Time interval data were analyzed by mean percent agreement using binary coding between each pair of instruments for each 15-min interval. For example, if both the ActiGraph and the BAR indicated sedentary behavior for the same time-stamped 15 min interval, then "1" was assigned to represent agreement. Zero was used to represent no agreement (e.g., sedentary behavior detected by the ActiGraph and walking detected by the BAR). The mean percent agreement for all time intervals and for all participants was calculated for the monitored period for walking and sedentary behavior (all instruments), standing (activPAL and BAR), and MVPA (ActiGraph and BAR). κ statistics were computed as another indication of agreement.
Analyses were performed using data from 32 of the originally recruited 36 participants because of incomplete data collected for four participants. No activPAL data were recorded for one participant, the ActiGraph was not properly initialized for one participant, another had an incomplete BAR (which did not match accelerometer time worn), and the fourth participant reported that the activPAL fell off during the day. No other problems were reported. All participants reported taking at least a 30-min run during the monitoring period. The analysis sample included 16 men (age = 29.1 ± 7.9 yr, BMI = 23.8 ± 2.3 kg·m−2) and 16 women (age = 30.2 ± 9.5 yr, BMI = 22.2 ± 2.6 kg·m−2). Mean ± SD self-reported wear time of the accelerometers was 15.2 ± 1.8 h; mean ± SD time detected by the ActiGraph was 15.1 ± 1.9 h and that by the activPAL was 15.0 ± 2.0 h.
For the analysis of summary data, time in each variable (sedentary behavior, standing, walking, MVPA) for each instrument is presented in Table 2 as mean ± SD (range). All non-normally distributed variables were log-transformed for inferential analysis. Mean time detected in walking ranged from 18.2% (2.8 h) of the monitored time by activPAL to 28.5% (4.3 h) by ActiGraph. Mean time detected in sedentary behavior during the monitored time ranged from 53.7% (8.1 h) as detected by the BAR to 71.8% (10.8 h) as detected by the ActiGraph.
The Bland-Altman plots showed no evidence of systematic bias for all pairings of instruments across all variables with the exception of activPAL and BAR for standing, activPAL and ActiGraph for walking, as well as for ActiGraph and BAR for walking. The narrowest limits of agreement were observed between activPAL and ActiGraph for walking (−48.2 to −138.1 min). Bland-Altman plots between activPAL and BAR for standing, activPAL and ActiGraph for walking, and ActiGraph and BAR for walking are presented in Figure 1.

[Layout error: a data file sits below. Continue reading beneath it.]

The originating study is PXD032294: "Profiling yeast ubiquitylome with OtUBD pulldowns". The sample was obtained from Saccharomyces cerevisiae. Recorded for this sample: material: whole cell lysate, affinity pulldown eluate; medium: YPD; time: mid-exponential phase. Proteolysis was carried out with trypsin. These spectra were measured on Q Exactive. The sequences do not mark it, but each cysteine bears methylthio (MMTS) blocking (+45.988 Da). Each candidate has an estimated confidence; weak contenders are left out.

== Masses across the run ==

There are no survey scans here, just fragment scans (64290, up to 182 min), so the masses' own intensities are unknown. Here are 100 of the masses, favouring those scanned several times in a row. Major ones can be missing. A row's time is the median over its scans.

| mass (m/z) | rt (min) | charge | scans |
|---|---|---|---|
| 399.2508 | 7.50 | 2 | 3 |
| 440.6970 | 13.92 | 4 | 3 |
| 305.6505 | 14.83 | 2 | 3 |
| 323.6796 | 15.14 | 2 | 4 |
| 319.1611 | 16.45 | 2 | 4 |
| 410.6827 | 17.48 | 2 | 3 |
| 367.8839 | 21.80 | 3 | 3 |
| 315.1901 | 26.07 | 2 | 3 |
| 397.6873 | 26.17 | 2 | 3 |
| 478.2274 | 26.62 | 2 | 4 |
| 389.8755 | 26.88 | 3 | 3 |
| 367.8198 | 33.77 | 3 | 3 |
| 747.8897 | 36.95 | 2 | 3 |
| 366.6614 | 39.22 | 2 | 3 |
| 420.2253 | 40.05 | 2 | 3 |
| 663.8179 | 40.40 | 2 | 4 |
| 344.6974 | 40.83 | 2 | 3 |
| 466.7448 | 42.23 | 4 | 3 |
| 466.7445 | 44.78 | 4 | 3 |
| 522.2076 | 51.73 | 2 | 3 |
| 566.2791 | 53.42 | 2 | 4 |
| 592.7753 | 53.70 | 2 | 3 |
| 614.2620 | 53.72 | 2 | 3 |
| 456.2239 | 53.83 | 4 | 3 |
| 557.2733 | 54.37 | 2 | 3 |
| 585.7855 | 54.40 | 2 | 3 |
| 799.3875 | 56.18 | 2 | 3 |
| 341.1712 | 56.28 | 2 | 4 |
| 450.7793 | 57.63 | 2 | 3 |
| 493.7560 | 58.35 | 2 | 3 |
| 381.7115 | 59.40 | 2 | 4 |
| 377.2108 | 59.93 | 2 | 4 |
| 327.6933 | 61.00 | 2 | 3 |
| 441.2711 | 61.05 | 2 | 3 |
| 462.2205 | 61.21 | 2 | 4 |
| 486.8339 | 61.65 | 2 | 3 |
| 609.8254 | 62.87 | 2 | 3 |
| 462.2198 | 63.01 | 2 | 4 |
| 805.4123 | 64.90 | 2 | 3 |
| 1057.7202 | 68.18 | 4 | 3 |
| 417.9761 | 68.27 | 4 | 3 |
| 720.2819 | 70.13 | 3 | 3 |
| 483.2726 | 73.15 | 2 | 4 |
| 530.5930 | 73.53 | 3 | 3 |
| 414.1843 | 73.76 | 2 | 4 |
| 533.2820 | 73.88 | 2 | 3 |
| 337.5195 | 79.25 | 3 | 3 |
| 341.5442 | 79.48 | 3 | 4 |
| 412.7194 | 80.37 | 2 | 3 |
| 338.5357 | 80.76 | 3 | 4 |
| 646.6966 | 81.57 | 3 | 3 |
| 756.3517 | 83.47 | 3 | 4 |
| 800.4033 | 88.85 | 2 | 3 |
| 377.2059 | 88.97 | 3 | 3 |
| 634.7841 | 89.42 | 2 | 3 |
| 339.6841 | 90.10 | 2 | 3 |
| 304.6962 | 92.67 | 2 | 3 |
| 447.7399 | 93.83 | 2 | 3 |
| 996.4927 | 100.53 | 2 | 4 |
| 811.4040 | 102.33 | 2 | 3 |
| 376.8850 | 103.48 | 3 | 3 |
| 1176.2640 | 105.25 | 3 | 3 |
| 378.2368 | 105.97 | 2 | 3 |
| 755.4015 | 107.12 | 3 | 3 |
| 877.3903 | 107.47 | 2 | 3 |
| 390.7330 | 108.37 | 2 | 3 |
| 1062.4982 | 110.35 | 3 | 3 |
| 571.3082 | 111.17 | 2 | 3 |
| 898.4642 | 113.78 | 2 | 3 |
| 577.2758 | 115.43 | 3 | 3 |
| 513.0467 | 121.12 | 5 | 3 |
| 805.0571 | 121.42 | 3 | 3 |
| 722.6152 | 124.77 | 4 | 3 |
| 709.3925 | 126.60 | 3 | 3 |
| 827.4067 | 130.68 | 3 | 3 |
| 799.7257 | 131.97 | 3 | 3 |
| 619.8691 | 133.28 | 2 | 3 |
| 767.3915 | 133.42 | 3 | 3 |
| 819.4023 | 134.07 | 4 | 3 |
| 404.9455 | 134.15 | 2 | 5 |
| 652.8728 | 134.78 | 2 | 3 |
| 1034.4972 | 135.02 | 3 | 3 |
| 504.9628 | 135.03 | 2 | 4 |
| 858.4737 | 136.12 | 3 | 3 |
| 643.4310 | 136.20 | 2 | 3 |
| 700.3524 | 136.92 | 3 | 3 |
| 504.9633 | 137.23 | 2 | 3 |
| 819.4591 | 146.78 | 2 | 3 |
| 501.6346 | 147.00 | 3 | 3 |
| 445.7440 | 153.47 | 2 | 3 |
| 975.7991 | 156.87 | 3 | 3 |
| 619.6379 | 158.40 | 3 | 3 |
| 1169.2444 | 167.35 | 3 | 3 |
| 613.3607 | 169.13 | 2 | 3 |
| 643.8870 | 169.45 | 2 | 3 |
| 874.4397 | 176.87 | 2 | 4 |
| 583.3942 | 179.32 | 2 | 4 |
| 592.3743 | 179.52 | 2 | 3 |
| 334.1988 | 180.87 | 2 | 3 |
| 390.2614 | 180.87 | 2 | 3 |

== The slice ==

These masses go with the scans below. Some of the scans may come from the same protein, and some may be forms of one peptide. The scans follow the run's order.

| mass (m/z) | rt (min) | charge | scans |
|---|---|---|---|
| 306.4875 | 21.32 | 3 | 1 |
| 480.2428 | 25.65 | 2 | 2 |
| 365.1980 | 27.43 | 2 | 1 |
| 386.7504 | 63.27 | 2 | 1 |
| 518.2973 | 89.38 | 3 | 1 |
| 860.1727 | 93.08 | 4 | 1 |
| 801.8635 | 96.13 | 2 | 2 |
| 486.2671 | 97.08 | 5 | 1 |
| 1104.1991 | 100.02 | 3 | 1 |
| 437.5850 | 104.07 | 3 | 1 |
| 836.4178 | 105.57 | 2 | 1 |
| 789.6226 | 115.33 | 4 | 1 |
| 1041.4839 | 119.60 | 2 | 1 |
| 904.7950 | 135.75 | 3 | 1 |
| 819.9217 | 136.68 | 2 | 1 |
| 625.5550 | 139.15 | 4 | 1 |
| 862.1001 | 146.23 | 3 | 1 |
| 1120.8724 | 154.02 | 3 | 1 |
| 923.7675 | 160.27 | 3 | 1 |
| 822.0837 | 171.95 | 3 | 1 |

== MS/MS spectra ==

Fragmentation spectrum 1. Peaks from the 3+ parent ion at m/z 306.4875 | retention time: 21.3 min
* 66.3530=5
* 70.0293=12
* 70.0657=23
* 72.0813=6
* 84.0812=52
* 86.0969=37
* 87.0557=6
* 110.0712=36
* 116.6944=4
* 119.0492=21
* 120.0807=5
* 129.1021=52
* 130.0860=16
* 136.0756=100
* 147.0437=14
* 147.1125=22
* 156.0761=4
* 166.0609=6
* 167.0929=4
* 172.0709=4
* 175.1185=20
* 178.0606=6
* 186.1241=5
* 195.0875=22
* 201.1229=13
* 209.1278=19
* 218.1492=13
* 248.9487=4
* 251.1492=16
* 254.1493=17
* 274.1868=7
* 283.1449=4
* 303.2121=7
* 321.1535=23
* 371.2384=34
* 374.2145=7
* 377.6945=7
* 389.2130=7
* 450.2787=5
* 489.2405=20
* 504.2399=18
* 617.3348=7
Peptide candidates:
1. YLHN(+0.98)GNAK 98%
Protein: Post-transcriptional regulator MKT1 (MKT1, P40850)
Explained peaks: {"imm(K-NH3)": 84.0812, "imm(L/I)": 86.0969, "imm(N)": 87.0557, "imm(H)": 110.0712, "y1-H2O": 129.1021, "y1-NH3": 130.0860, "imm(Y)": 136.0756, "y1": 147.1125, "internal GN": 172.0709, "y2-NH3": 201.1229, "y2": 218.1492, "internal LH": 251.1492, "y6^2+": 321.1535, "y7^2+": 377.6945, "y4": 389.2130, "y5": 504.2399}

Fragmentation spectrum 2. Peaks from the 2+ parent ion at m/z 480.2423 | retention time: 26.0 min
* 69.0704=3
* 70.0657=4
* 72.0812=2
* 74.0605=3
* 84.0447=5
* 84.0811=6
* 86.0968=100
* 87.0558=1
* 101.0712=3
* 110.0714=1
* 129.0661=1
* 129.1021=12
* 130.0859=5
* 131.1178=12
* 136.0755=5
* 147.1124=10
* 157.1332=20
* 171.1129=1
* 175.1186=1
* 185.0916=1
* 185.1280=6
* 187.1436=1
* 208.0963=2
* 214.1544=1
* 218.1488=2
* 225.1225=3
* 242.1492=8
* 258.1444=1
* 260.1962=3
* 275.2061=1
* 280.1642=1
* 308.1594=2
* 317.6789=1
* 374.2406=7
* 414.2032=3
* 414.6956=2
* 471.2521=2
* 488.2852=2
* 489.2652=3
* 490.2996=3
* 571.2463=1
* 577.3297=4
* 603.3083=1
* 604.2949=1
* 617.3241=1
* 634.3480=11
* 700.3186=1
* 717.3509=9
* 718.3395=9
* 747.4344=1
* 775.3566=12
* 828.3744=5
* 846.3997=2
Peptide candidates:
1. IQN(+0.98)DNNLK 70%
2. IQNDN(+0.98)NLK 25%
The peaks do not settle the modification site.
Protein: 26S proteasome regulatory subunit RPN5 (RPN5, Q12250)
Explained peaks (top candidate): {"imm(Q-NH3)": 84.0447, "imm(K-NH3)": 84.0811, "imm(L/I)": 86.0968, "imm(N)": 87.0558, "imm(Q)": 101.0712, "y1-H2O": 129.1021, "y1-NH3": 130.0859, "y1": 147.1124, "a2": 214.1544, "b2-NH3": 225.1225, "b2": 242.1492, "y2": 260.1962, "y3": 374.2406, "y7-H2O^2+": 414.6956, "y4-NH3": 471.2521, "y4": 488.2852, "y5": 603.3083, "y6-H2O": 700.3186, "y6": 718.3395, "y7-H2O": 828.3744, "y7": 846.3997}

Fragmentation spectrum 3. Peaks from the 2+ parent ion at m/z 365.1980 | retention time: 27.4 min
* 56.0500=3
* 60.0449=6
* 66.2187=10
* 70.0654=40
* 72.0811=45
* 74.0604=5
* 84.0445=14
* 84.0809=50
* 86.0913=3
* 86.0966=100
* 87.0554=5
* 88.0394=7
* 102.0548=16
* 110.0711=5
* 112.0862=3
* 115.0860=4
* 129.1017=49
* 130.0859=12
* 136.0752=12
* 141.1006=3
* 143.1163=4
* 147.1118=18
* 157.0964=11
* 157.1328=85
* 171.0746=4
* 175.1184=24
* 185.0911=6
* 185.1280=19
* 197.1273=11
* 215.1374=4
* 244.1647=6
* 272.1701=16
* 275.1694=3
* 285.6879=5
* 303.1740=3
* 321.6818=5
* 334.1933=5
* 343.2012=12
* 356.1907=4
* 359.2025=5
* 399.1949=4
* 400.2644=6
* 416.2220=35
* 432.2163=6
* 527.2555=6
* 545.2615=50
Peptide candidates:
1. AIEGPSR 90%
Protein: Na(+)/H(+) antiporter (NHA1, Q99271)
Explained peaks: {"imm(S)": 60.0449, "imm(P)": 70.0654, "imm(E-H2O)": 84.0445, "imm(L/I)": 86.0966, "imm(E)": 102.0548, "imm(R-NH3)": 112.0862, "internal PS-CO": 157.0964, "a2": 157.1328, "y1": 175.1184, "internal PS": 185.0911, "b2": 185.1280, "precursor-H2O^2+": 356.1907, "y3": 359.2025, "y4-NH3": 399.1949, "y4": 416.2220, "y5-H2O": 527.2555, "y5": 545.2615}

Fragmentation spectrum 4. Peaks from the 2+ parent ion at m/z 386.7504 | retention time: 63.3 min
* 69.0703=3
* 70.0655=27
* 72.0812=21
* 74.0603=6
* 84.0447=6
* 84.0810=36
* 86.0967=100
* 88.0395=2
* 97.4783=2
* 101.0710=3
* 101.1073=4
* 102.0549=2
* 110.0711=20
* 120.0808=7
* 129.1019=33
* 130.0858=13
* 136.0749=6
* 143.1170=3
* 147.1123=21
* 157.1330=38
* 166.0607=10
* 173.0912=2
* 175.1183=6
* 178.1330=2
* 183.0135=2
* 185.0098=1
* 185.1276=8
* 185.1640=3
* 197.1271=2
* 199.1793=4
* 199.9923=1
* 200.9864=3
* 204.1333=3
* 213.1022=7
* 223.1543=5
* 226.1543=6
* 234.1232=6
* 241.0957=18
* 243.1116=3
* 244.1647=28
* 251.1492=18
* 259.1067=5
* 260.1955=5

When examining relationships for sedentary behavior, there were significant moderate correlations between all pairs of instruments ranging from 0.56 to 0.87 (P < 0.001 for all) with the strongest correlation occurring between activPAL and BAR. For walking, activPAL and ActiGraph were strongly and significantly correlated (ρ = 0.98, P < 0.001). Although still significant, BAR was only moderately correlated with ActiGraph (ρ = 0.53, P = 0.002) and activPAL (ρ = 0.53, P = 0.002). No other correlations were significant (P > 0.05).
There was a significant difference in time spent in sedentary behavior (P < 0.001) with post hoc pairwise differences occurring between activPAL and ActiGraph (Δ = −132.1 min) and between ActiGraph and BAR (Δ = 163.6 min). There was no significant difference in time detected in sedentary behavior between activPAL and BAR (Δ = 31.5 min). There was also a significant difference in detected amounts of time spent in walking (P < 0.001). The post hoc analysis showed the differences existed between activPAL and ActiGraph (Δ = −93.2 min) and between ActiGraph and BAR (Δ = 28.1 min); there was no difference in time detected in walking between activPAL and BAR (Δ = −65.0 min). The activPAL and BAR detected significantly different amounts of time spent standing (Δ = 49.0 min, P = 0.009), and ActiGraph and BAR detected significantly different amounts of time spent in MVPA (Δ = −96.0 min, P = 0.001).